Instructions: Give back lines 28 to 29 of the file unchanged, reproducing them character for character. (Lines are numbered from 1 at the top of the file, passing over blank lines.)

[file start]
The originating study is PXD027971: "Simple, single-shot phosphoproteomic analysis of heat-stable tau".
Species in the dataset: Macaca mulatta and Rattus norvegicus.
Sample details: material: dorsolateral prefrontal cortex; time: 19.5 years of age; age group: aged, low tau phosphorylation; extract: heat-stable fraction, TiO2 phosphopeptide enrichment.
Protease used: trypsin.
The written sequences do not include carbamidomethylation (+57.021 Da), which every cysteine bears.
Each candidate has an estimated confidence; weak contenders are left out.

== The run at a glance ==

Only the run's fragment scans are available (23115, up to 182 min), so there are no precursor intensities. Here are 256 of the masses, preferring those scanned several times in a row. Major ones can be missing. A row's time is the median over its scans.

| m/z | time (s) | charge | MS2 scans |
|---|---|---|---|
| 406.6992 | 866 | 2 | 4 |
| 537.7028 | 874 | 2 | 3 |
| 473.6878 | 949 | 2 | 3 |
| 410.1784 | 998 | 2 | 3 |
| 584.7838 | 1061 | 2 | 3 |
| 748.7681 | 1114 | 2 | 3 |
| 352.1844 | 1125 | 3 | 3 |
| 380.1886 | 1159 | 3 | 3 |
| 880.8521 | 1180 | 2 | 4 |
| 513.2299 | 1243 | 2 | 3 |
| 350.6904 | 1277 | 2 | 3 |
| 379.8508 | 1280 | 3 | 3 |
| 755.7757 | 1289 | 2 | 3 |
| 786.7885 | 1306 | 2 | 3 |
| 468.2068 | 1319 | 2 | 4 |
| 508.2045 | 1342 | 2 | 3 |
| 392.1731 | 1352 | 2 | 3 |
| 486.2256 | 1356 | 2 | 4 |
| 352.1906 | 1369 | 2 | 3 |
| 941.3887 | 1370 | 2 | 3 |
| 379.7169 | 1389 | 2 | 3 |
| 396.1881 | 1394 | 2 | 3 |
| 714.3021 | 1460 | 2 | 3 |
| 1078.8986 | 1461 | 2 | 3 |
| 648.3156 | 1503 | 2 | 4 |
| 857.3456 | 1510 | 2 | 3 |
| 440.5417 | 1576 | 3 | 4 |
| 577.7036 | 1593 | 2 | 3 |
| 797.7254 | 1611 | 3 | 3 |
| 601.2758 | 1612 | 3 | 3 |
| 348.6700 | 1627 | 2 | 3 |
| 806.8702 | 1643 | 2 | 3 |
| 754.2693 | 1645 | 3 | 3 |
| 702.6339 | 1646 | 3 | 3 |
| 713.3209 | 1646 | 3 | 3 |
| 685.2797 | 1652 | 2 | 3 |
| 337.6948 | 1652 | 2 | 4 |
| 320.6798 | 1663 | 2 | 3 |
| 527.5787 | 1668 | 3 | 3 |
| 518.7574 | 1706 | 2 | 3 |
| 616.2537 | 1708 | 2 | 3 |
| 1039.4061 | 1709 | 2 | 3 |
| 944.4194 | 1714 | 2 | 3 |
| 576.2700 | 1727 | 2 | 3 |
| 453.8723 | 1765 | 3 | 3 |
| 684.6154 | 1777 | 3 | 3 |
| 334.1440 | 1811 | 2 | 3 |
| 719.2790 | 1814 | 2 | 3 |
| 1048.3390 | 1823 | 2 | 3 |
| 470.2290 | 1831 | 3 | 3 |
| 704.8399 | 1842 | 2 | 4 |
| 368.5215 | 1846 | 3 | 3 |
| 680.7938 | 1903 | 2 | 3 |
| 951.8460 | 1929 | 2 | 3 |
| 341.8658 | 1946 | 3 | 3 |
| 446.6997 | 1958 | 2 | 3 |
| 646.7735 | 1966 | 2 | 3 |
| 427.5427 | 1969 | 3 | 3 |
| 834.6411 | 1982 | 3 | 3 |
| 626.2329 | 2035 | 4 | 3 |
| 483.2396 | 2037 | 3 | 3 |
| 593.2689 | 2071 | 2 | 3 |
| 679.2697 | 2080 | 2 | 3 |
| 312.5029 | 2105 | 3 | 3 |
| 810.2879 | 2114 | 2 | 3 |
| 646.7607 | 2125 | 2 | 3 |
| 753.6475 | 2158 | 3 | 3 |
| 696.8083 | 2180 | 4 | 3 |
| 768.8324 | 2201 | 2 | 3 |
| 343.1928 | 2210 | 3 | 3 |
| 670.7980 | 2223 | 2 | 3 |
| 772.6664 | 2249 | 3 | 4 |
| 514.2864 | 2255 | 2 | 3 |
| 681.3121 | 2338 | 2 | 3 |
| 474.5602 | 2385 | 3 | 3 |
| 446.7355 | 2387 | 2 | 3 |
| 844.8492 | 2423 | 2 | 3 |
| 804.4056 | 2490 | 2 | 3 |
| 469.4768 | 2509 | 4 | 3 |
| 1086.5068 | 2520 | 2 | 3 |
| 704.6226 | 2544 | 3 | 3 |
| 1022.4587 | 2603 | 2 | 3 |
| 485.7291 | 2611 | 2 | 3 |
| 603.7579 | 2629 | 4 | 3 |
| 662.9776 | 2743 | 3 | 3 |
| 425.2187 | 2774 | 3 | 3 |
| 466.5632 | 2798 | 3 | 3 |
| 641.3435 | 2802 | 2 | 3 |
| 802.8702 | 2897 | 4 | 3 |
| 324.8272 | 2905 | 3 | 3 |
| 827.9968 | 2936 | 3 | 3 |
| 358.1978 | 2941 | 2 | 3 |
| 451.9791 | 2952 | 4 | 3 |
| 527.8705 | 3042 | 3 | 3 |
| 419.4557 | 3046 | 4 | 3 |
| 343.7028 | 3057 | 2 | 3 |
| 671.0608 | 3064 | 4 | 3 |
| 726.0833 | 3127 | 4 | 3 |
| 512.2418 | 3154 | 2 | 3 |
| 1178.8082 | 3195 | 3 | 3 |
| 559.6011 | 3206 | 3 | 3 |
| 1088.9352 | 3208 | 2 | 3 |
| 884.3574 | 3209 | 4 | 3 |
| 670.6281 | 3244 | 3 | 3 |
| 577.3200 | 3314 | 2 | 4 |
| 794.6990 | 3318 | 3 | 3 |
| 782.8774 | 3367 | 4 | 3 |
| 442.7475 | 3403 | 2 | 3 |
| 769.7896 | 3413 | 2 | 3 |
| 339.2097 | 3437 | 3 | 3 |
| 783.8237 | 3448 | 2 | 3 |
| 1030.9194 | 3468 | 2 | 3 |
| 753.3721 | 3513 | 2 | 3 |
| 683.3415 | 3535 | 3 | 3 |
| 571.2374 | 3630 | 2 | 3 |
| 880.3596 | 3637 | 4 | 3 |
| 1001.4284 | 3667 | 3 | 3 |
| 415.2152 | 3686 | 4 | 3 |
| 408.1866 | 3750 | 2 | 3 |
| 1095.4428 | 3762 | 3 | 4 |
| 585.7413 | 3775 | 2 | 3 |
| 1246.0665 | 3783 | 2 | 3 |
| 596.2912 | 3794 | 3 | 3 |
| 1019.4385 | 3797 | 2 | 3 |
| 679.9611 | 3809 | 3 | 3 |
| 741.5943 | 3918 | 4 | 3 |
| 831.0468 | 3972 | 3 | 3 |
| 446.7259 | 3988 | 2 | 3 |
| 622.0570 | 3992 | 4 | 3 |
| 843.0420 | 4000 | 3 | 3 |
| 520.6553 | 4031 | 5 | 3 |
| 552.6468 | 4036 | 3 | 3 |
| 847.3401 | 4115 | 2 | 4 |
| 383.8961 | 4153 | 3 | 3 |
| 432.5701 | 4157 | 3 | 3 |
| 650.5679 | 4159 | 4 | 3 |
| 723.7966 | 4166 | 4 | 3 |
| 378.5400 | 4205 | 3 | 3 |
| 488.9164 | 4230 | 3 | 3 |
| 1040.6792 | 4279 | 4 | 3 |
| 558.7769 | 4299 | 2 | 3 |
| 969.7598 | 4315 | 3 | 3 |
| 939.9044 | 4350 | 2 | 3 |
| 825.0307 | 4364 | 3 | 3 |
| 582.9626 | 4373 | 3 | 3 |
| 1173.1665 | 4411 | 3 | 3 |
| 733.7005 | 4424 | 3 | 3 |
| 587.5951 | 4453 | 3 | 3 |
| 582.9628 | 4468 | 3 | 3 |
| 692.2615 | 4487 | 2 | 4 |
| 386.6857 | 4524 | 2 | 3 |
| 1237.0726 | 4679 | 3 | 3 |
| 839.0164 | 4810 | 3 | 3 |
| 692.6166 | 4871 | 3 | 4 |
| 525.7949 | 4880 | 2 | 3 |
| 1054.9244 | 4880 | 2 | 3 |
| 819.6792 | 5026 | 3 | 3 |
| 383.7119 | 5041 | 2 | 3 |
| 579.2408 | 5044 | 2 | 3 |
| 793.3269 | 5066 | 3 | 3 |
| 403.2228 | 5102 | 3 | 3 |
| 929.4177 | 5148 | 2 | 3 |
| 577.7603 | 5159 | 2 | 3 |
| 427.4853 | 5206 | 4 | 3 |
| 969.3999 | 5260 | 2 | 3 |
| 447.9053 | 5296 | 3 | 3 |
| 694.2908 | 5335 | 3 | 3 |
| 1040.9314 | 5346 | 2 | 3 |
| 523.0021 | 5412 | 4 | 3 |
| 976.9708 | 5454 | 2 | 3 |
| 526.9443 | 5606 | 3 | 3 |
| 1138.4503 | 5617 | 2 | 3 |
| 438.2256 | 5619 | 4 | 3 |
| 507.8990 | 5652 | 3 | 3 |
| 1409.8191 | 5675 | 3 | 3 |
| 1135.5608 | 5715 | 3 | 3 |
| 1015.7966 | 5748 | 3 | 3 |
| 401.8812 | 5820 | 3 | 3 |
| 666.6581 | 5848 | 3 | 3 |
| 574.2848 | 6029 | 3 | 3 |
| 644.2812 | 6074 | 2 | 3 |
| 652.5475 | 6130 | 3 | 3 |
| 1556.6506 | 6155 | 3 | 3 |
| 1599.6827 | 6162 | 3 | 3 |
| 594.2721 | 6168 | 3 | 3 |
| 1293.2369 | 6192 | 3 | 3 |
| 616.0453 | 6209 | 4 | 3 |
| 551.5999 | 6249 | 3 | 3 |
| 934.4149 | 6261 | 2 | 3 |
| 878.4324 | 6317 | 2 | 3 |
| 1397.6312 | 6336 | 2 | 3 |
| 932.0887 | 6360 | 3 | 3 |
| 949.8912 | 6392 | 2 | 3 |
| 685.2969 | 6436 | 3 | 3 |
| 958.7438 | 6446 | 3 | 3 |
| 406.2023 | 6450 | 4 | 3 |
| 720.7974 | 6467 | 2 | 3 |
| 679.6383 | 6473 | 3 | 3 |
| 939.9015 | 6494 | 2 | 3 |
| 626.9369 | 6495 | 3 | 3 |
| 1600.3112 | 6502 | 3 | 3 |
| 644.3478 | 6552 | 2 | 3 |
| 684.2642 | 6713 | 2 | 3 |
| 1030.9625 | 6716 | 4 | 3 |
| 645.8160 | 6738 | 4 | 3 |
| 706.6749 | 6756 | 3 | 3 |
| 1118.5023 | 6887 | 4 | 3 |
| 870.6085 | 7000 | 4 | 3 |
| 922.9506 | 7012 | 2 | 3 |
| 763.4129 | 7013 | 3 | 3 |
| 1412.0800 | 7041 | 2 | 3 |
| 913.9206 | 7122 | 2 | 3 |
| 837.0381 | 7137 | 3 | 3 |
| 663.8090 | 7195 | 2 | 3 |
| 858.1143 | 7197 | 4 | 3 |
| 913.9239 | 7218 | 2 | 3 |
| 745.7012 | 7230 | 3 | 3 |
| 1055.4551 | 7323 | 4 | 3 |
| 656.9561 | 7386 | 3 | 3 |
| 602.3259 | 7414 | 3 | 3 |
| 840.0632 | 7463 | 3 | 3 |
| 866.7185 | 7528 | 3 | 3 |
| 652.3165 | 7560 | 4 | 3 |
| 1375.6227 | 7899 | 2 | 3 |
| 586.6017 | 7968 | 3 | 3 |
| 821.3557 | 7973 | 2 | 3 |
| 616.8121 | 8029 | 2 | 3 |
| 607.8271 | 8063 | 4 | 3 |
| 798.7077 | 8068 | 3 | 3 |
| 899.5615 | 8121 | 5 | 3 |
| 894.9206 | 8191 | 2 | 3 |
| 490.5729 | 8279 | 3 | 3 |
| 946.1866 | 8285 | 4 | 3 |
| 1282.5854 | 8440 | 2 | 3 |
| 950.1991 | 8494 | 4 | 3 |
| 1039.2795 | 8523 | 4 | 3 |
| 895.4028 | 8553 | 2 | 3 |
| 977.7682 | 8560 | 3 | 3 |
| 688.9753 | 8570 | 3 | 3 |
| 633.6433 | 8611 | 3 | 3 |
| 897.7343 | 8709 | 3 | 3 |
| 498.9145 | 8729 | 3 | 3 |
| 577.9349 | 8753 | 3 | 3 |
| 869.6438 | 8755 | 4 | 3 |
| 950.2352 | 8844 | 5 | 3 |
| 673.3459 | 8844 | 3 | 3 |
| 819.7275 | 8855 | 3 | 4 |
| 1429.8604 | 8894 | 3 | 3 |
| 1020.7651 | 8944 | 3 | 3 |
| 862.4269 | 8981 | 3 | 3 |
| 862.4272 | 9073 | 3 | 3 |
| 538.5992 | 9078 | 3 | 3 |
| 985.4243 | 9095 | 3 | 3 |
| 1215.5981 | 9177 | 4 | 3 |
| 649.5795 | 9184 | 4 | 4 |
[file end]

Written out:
| 486.2256 | 1356 | 2 | 4 |
| 352.1906 | 1369 | 2 | 3 |